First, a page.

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Sports Backers shows resilience during COVID-19: 'That's why sports are so important'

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Posted at 11:16 PM, Aug 27, 2020
and last updated 2020-08-28 00:26:34-04

RICHMOND, Va. - Normally, the staff of the Richmond Sports Backers gets a break every July.

Their year-long schedule of events allows for some time off in the heat of the Virginia summer.

But this year, they've gotten a little more time off than they would like or expect with the ongoing Coronavirus pandemic.

“We say we`re on COVID 3.0 at this point,” said Sports Backers Executive Director Jon Lugbill. “Because it's been three different major phases for the organization.”

That's not to say the Sports Backers haven't been busy. They have actually added events to their calendar - almost all of them virtual like the Great American 5,000 or the upcoming `Great European 2500` virtual race across Europe.

The chance to still promote their mission statement of a healthier, more active Central Virginia is still there.

“It`s allowed us to think beyond what we normally do,” said Megan Silva-Schultz, the Sports Backers COO. “There`s some opportunities that we`ve taken advantage of that will continue.”

“It's been constantly adapting to changing situations,” Lugbill added. “Making plans, making plans again, making plans again.”

Nowhere was that uncertainty more on display than when Sports Backers dealt with their signature event, the Monument Avenue 10k. Thousands of runners have made that race a personal fitness goal and after initially moving it from the spring to September, the Sports Backers had to make the very tough decision to change it's format completely.

20,000 runners on Monument Ave at the same time just doesn't work during COVID-19.

“It's a decision that we know is not as good as the race we would have been able to put on,” Silva-Schultz admitted. “But it's also what we can do safely and it's a way that will continue to inspire the community to move.”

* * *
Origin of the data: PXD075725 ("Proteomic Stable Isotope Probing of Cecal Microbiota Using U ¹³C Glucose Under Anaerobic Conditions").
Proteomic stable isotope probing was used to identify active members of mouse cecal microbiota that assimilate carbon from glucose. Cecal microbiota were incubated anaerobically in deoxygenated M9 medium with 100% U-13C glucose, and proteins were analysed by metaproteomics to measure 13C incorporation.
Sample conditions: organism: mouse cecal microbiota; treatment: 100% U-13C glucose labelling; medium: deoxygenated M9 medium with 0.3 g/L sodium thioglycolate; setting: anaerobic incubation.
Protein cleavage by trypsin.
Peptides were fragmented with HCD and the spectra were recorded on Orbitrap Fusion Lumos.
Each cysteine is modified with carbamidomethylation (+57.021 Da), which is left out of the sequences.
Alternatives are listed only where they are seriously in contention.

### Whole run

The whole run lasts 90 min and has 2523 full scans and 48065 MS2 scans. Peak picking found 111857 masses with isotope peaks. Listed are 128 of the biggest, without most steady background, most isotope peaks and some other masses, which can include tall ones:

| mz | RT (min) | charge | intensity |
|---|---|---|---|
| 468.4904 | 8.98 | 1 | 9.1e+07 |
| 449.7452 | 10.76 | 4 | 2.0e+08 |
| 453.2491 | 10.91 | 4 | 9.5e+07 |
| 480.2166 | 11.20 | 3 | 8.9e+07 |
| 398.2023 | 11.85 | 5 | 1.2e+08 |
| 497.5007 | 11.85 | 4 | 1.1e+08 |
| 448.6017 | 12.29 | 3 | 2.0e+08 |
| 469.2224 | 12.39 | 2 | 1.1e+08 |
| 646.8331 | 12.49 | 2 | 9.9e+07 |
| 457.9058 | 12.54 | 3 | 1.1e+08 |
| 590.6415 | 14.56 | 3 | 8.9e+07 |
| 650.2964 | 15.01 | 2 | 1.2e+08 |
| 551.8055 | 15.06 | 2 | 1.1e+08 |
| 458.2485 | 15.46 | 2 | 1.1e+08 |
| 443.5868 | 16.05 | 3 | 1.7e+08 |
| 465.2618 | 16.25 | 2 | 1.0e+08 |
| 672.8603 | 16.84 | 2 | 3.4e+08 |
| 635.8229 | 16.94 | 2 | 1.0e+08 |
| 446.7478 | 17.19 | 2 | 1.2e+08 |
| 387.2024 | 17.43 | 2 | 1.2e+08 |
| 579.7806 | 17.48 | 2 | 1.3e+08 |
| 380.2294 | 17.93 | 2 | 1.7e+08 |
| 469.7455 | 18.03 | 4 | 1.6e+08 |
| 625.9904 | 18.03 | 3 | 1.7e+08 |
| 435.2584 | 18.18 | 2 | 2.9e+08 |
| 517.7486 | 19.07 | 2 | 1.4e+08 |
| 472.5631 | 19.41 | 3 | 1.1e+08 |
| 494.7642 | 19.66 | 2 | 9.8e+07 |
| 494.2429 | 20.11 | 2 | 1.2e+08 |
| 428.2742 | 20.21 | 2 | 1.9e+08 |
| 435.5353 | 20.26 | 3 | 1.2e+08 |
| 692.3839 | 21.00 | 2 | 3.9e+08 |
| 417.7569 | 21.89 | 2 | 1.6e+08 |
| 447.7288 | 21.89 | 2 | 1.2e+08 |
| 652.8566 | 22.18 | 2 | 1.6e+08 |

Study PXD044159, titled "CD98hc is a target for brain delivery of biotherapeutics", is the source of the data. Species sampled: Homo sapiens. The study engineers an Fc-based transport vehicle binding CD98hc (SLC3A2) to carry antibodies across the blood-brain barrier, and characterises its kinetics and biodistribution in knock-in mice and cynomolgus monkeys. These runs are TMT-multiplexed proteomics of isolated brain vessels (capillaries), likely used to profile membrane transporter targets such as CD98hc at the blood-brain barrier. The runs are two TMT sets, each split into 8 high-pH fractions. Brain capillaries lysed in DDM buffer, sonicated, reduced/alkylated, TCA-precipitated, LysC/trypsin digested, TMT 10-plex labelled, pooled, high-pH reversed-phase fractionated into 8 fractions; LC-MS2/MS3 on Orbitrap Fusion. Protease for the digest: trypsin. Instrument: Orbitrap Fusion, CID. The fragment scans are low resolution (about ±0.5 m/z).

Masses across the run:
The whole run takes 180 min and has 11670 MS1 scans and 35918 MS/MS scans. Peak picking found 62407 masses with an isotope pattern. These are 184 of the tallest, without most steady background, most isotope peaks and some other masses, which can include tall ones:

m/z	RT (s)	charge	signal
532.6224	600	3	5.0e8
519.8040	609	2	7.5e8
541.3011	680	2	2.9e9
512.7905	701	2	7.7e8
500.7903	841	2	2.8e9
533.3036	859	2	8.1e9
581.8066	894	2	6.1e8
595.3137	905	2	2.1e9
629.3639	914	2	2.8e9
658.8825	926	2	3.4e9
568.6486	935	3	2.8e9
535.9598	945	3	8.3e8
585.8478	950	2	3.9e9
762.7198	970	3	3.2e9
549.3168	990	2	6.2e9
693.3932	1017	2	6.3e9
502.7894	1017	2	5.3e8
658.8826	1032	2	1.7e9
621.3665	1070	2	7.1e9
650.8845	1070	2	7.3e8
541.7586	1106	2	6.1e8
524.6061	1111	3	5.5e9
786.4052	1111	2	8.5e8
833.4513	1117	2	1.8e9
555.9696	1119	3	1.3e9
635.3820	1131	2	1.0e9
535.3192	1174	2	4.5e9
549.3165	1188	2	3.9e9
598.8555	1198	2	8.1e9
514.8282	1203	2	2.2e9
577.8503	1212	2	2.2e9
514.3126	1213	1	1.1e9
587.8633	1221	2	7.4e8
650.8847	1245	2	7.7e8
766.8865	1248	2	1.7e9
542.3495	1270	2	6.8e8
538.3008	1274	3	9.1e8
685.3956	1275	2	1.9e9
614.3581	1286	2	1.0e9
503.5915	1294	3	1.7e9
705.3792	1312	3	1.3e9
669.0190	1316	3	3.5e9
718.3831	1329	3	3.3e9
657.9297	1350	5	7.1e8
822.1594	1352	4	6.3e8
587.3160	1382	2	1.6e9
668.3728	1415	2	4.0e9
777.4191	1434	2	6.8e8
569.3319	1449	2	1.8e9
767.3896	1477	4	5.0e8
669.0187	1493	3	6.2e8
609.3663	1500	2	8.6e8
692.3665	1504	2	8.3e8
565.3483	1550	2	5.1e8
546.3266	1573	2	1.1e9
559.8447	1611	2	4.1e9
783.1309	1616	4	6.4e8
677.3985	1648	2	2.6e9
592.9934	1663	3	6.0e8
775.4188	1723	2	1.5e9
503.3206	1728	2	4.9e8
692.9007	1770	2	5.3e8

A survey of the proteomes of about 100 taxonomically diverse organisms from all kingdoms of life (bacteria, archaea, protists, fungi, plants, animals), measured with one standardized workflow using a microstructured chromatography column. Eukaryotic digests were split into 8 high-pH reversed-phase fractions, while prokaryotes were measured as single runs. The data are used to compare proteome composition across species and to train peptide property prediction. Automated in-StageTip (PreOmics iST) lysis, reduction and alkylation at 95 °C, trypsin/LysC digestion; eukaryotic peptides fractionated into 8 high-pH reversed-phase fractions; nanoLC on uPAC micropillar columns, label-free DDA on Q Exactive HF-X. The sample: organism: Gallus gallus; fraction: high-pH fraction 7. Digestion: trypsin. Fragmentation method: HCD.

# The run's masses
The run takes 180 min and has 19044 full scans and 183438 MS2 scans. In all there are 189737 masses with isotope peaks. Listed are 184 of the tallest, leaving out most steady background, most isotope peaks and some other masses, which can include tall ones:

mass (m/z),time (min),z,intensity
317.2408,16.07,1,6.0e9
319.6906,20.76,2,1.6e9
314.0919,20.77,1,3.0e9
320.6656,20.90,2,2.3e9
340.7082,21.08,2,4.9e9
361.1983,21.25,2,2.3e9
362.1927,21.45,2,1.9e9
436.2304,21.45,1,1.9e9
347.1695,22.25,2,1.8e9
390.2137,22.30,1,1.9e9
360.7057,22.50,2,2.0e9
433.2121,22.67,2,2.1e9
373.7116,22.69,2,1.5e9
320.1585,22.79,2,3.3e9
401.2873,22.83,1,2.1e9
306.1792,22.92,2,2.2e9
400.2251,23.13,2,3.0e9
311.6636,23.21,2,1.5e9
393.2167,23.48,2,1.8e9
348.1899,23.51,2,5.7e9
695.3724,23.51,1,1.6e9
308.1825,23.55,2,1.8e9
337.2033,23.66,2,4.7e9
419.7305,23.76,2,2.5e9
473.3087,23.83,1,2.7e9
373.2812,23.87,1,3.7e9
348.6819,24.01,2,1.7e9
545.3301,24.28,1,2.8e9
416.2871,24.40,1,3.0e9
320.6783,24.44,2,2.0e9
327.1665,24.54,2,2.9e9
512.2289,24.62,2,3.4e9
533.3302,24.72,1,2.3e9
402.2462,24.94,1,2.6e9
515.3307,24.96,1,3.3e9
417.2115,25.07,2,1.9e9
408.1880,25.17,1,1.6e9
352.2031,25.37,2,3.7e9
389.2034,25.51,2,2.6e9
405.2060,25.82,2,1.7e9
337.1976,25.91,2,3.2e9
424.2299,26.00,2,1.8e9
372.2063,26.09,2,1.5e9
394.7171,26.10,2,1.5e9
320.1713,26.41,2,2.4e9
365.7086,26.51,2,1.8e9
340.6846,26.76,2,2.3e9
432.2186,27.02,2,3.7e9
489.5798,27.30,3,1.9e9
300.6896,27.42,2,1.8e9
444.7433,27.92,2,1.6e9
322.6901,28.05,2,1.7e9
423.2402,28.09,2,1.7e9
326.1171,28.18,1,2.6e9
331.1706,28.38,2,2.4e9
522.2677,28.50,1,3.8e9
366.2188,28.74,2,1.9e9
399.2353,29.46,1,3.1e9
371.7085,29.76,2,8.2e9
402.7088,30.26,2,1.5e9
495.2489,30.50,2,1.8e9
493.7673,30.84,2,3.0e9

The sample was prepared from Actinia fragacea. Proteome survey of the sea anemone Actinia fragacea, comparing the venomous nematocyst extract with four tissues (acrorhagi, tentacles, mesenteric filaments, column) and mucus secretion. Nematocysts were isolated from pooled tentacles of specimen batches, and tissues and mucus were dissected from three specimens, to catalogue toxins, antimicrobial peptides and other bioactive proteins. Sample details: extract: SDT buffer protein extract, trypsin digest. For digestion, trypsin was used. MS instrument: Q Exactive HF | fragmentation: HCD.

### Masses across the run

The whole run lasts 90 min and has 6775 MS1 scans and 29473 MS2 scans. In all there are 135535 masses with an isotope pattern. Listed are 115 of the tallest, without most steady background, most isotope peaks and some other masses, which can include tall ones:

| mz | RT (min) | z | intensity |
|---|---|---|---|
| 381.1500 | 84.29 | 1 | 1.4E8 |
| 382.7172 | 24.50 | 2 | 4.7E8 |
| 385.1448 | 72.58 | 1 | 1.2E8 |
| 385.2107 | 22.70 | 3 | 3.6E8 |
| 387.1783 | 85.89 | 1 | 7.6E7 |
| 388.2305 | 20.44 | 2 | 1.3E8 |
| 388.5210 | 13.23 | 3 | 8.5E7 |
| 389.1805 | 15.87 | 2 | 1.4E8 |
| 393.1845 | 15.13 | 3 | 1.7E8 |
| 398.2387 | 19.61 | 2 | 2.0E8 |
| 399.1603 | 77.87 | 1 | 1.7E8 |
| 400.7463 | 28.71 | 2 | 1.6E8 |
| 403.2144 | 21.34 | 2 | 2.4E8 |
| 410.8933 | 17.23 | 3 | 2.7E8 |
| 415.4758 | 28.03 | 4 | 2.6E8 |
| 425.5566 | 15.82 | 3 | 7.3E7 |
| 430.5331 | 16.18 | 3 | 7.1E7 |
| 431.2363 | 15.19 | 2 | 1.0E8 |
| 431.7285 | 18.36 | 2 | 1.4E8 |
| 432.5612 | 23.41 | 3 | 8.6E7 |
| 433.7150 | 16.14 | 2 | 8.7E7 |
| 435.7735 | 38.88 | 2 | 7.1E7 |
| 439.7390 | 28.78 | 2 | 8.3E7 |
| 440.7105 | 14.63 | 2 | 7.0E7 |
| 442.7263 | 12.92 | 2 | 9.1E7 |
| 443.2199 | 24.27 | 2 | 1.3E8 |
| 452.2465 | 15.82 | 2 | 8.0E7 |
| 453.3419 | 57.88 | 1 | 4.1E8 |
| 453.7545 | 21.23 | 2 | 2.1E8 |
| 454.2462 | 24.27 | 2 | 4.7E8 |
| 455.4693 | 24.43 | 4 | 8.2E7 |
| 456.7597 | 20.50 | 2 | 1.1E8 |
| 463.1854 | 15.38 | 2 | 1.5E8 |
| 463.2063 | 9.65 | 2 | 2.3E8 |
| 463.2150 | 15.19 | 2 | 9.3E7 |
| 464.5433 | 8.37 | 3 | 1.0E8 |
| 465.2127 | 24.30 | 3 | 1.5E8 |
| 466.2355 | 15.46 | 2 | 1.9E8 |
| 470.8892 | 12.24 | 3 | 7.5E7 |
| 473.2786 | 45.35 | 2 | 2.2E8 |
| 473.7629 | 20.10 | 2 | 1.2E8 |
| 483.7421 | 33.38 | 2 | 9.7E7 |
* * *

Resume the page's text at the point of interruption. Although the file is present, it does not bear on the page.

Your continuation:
“When you`re used to producing in-person events that have been some of the best running events produced in the United States, it's hard to say no, we are now going to do that in a socially distant way in these different parks, and you know the experience isn't anywhere near what you used to do.” Lugbill added.

This year, runners will tackle the 10k independently at courses set up at Dorey, Byrd, and Henricus Historical Parks over three days at the end of September. The decision was met with an evenly mixed positive and negative reaction. But if people are still getting up and off the couch, the new format will work just as well as the original.

“Constantly thinking about how you`re going to make that next event or performance better, that totally carries over to what we`re doing right now,” said Lugbill. “It doesn't matter how well we used to do the 10K, now we have to do a 10K that works during COVID.”

You could forgive the group if they found all this uncertainty a little too much to handle, and if they backed off their aggresiveness in putting on events that either get postponed or canceled outright. But it's not in their DNA to just walk away from a problem.

And if they can do it, so can the rest of us.

“We have a ton of resiliency,” said Silva-Schultz. “Having a ton of people come from a sports background I think helps with that. Not only the team aspect with the way we've been able to pull together in a virtual world has been incredible.”

“The right fortitude, the right perseverance, having those goals front and center,” Lugbill added. “That's something we learn from sports. That's why sports are so important for our society and for our youth.”